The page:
We are searching data for your request:
Upon completion, a link will appear to access the found materials.
It only takes one more ingredient to turn normal slime into glowing slime. This is a great Halloween project, though it's fun for any time of the year. Glowing slime is safe for kids to make.
Time Required: about 15 minutes
Materials for Glow in the Dark Slime
- Elmer's glue gel or 4% polyvinyl alcohol solution
- 4% (saturated) borax solution
- Phosphorescent zinc sulfide (ZnS) or glowing paint
- Measuring cups/spoons
- Bowl or zip-top plastic baggie
- Spoon (optional)
Make Glowing Slime
- Basically, you make glowing slime by adding zinc sulfide or glowing paint to normal slime. These instructions make a clear slime that glows in the dark. However, you could add zinc sulfide to any of the recipes for slime with different characteristics.
- The slime is made by preparing two separate solutions, which are then mixed. You can double, triple, etc. the recipe if you want more slime. The ratio is 3 parts PVA or glue solution to 1 part borax solution, with a little glow-in-the-dark agent thrown in (measurement isn't critical).
- First, let's prepare the glue gel or polyvinyl alcohol (PVA) solution. If you have polyvinyl alcohol, you want to make a 4% polyvinyl alcohol solution. 4 grams of PVA in 100 ml of water is great, but the project still works if your solution is a different percent of PVA (just takes more or less). Most people do not have PVA sitting around their homes. You can make a glue gel solution by mixing 1 part of glue gel (either clear or pale blue) with 3 parts of warm water. For example, you could mix 1 tablespoon glue with 3 tablespoons warm water, or 1/3 cup glue with 1 cup of warm water.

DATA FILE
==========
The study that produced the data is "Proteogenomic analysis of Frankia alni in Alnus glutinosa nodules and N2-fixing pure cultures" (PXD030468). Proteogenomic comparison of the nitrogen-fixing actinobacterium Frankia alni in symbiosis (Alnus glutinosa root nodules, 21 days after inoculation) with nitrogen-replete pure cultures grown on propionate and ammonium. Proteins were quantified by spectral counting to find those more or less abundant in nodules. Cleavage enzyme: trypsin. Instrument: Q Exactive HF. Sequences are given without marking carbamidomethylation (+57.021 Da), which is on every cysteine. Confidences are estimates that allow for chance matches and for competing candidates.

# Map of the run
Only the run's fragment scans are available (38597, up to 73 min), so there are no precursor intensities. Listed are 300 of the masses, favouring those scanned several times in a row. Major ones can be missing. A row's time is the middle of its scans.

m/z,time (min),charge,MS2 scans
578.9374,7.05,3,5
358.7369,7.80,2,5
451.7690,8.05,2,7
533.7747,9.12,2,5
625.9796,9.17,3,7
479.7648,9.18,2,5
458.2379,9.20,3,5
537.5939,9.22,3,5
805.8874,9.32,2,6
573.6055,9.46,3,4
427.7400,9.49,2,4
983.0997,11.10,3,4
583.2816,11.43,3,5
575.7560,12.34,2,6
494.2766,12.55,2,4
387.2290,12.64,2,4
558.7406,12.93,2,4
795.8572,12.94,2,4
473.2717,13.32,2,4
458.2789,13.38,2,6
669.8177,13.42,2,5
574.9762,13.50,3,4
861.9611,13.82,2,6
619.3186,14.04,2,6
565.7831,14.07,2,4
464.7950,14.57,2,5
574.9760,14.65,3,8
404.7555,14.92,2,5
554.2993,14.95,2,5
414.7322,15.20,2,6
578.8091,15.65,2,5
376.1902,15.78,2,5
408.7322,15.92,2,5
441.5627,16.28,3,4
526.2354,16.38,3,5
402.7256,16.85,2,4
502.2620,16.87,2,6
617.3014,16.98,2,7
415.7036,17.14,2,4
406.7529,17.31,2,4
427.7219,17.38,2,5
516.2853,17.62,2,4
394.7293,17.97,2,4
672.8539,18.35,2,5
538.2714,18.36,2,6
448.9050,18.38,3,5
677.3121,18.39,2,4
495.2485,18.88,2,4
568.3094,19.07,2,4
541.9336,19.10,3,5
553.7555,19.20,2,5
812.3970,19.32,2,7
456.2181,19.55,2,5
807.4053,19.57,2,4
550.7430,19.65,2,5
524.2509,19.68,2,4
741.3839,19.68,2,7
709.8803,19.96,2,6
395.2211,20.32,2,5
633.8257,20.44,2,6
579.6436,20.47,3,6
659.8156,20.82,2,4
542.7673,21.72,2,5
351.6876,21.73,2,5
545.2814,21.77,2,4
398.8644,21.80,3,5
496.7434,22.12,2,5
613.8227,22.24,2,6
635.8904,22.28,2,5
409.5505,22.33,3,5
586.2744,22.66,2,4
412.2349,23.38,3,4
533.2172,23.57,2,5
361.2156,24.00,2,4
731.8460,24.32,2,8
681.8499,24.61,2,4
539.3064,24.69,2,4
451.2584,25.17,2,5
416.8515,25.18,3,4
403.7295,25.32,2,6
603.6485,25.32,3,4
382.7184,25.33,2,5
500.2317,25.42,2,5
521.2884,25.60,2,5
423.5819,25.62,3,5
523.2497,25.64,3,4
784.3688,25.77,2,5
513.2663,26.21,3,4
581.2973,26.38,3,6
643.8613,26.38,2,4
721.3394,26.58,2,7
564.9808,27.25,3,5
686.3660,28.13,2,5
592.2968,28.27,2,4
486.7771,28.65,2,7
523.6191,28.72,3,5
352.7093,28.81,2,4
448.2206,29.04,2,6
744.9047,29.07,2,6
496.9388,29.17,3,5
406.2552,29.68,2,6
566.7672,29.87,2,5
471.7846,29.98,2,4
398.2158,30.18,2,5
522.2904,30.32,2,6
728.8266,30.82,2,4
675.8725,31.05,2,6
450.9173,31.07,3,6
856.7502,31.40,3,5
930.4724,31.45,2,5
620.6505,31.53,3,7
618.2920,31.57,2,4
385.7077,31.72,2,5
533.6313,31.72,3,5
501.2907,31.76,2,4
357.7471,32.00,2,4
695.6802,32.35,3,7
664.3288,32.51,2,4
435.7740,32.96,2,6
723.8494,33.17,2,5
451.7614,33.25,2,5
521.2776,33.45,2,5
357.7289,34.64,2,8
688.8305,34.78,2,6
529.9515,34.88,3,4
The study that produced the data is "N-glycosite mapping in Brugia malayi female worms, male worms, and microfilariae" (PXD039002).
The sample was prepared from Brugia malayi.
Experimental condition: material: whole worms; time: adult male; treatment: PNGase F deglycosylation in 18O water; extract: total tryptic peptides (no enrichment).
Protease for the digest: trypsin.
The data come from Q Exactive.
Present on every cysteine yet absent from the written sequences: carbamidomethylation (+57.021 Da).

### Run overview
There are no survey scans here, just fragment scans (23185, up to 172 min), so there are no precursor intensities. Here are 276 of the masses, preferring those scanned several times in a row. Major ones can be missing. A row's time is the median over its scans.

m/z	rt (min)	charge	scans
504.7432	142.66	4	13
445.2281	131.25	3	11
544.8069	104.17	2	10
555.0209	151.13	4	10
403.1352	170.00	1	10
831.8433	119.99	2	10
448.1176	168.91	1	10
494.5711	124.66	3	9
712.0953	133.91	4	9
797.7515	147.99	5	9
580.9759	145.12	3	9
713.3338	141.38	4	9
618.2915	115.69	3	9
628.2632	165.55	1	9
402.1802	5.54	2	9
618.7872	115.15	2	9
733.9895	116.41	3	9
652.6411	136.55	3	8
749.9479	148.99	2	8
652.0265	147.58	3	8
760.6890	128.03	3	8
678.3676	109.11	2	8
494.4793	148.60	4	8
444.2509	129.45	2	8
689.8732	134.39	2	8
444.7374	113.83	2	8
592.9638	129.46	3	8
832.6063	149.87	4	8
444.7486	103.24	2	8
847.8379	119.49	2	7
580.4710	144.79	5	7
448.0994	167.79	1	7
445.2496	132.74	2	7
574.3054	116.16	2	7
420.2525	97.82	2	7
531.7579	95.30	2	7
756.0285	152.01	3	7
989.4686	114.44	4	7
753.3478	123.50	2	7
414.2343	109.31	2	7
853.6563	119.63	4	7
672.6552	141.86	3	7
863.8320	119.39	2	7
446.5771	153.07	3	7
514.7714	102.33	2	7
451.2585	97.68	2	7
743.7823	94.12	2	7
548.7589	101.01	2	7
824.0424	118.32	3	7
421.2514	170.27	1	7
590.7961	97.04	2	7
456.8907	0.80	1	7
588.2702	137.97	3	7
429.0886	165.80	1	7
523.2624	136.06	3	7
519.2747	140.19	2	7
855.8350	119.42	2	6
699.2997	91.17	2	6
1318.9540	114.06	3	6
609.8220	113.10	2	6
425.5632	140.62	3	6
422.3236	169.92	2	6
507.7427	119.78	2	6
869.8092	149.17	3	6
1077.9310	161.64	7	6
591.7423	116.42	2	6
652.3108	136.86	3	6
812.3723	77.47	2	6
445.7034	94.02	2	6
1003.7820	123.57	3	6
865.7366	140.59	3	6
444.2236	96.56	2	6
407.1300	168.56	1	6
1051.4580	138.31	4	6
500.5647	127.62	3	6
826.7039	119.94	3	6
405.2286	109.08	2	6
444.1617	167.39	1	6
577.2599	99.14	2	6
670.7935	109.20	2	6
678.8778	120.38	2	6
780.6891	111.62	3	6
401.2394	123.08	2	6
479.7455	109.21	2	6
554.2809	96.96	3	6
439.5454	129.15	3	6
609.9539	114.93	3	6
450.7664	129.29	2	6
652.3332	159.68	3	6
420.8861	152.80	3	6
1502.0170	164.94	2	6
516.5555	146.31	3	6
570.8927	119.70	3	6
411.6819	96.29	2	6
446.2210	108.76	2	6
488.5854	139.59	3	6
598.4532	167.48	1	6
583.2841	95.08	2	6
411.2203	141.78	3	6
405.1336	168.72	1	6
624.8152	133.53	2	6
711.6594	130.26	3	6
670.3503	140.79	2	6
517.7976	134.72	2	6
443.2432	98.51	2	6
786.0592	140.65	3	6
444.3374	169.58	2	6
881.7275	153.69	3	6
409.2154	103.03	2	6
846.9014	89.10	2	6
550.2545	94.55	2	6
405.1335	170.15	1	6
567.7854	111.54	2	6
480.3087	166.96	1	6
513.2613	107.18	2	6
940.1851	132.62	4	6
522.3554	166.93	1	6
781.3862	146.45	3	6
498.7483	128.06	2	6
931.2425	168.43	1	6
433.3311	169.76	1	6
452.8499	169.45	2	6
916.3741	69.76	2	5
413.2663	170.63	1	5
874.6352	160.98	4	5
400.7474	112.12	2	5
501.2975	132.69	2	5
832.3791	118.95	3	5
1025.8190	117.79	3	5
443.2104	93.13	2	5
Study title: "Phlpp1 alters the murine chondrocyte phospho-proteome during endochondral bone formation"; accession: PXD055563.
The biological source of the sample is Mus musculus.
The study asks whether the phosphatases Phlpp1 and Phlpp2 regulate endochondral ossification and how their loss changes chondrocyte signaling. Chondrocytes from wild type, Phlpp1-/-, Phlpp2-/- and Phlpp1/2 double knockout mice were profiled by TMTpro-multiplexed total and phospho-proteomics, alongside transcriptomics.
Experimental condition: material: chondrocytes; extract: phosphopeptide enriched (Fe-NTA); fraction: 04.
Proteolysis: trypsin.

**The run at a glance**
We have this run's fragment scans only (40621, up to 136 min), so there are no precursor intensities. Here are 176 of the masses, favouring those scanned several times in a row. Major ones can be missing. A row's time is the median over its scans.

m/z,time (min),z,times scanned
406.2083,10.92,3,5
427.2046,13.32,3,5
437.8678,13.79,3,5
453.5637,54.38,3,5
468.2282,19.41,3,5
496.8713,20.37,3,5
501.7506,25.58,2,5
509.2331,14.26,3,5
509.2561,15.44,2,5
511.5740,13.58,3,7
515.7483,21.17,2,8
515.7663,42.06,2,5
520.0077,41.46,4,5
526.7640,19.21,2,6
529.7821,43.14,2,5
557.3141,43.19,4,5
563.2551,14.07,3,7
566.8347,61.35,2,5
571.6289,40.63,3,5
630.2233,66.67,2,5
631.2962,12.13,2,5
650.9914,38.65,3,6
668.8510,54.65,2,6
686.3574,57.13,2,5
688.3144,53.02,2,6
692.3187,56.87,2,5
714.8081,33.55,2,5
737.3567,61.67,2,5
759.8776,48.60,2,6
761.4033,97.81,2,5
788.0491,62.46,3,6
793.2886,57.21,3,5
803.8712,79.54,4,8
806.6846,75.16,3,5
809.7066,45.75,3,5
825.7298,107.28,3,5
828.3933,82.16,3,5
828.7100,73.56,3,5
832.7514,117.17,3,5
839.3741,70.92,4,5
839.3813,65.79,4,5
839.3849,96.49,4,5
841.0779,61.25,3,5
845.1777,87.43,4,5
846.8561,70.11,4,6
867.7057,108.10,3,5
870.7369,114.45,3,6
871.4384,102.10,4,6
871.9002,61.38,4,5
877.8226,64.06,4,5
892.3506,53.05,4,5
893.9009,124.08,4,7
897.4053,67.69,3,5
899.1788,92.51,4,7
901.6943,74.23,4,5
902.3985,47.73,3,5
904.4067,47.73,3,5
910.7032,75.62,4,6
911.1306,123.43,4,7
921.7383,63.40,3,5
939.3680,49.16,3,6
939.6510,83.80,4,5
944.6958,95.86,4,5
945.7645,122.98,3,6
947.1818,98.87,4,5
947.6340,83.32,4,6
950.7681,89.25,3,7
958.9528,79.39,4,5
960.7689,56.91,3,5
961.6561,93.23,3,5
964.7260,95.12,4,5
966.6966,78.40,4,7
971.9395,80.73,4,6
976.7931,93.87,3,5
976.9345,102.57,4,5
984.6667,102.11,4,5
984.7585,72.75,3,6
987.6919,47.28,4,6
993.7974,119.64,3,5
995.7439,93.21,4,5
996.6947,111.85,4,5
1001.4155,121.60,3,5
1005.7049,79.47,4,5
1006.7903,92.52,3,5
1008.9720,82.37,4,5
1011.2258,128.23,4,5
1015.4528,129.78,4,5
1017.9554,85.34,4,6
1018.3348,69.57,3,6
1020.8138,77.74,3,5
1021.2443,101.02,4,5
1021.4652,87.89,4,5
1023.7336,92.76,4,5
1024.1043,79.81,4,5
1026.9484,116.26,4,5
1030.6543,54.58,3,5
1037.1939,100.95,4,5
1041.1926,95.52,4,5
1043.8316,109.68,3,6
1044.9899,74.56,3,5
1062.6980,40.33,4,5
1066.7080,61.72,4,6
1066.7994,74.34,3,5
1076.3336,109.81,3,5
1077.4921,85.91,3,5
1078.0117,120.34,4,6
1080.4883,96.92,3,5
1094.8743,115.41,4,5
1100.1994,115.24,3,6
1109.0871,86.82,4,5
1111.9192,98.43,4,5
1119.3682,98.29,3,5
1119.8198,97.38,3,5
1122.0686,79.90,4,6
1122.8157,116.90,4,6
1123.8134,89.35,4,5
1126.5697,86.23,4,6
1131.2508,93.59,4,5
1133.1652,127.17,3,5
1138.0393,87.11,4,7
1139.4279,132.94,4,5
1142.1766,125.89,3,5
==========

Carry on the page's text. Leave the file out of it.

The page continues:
- Stir the glow agent into the glue gel or PVA solution. You want 1/8 teaspoon of zinc sulfide powder per 30 ml (2 tablespoons) of solution. If you cannot find zinc sulfide powder, you can stir in some glow-in-the-dark paint. You can find glowing paint at some paint stores or glowing paint powder (which is zinc sulfide) at craft or hobby stores. The zinc sulfide or paint powder will not dissolve. You just want it mixed in really well. Please read the label on the paint to make sure it is safe enough for your purposes.
- The other solution you need is a saturated borax solution. If you are in a chemistry lab, you can make this by mixing 4 g of borax with 100 ml warm water. Again, most of us aren't going to be doing the project in a lab. You can make a saturated borax solution by stirring borax into warm water until it stops dissolving, leaving borax at the bottom of the glass.
- Mix together 30 ml (2 tablespoons) of PVA or glue gel solution with 10 ml (2 teaspoons) of borax solution. You can use a spoon and a cup or you can just squish it together with your hands or inside a sealed baggie.
- The phosphorescent glow is activated by shining a light on the slime. Then you turn out the lights and it will glow. Please don't eat the slime. The slime solution itself isn't exactly toxic, but it isn't good for you, either. Zinc sulfide can be irritating to the skin, so wash your hands after playing with this slime. It may be harmful if swallowed, not because ZnS is toxic, but because it can react to form hydrogen sulfide gas, which isn't great for you. In a nutshell: wash your hands after using the slime and do not eat it. Do not inhale or ingest the glow-in-the-dark ingredient, whichever you choose to use.
- Store your slime in a baggie or other sealed container to keep it from evaporating. You can refrigerate it if desired. The slime cleans up well with soap and water.
Tips for Slime Success
- The glowing slime in the photo was made using a glowing paint called 'Glow Away' at Michael's craft store, for $1.99, that is good for many, many batches of glowing slime (or other glowing projects). It's safe, washes away with water, and is easy to mix into the slime gel. It was located with the tempera paints. Other products may work equally well, just be sure to check the label for safety information.
- Instead of zinc sulfide (the compound used to make plastic glow-in-the-dark stars), you can substitute any phosphorescent pigment. Be sure the product is marked phosphorescent (glows in the dark) and not fluorescent (glows only under black light).
- You can use Elmer's non-toxic blue glue gel for this project, sold with school supplies, but there is a clear glue gel made by another manufacturer, plus there are red or blue glue gels with stars and glitter that you could use.
- Usually, borax is sold in stores right next to laundry detergent. If you don't see it there, try looking near household cleaning chemicals or on the insecticide aisle (note: boric acid isn't the same chemical, so it's not a good idea to make substitutions).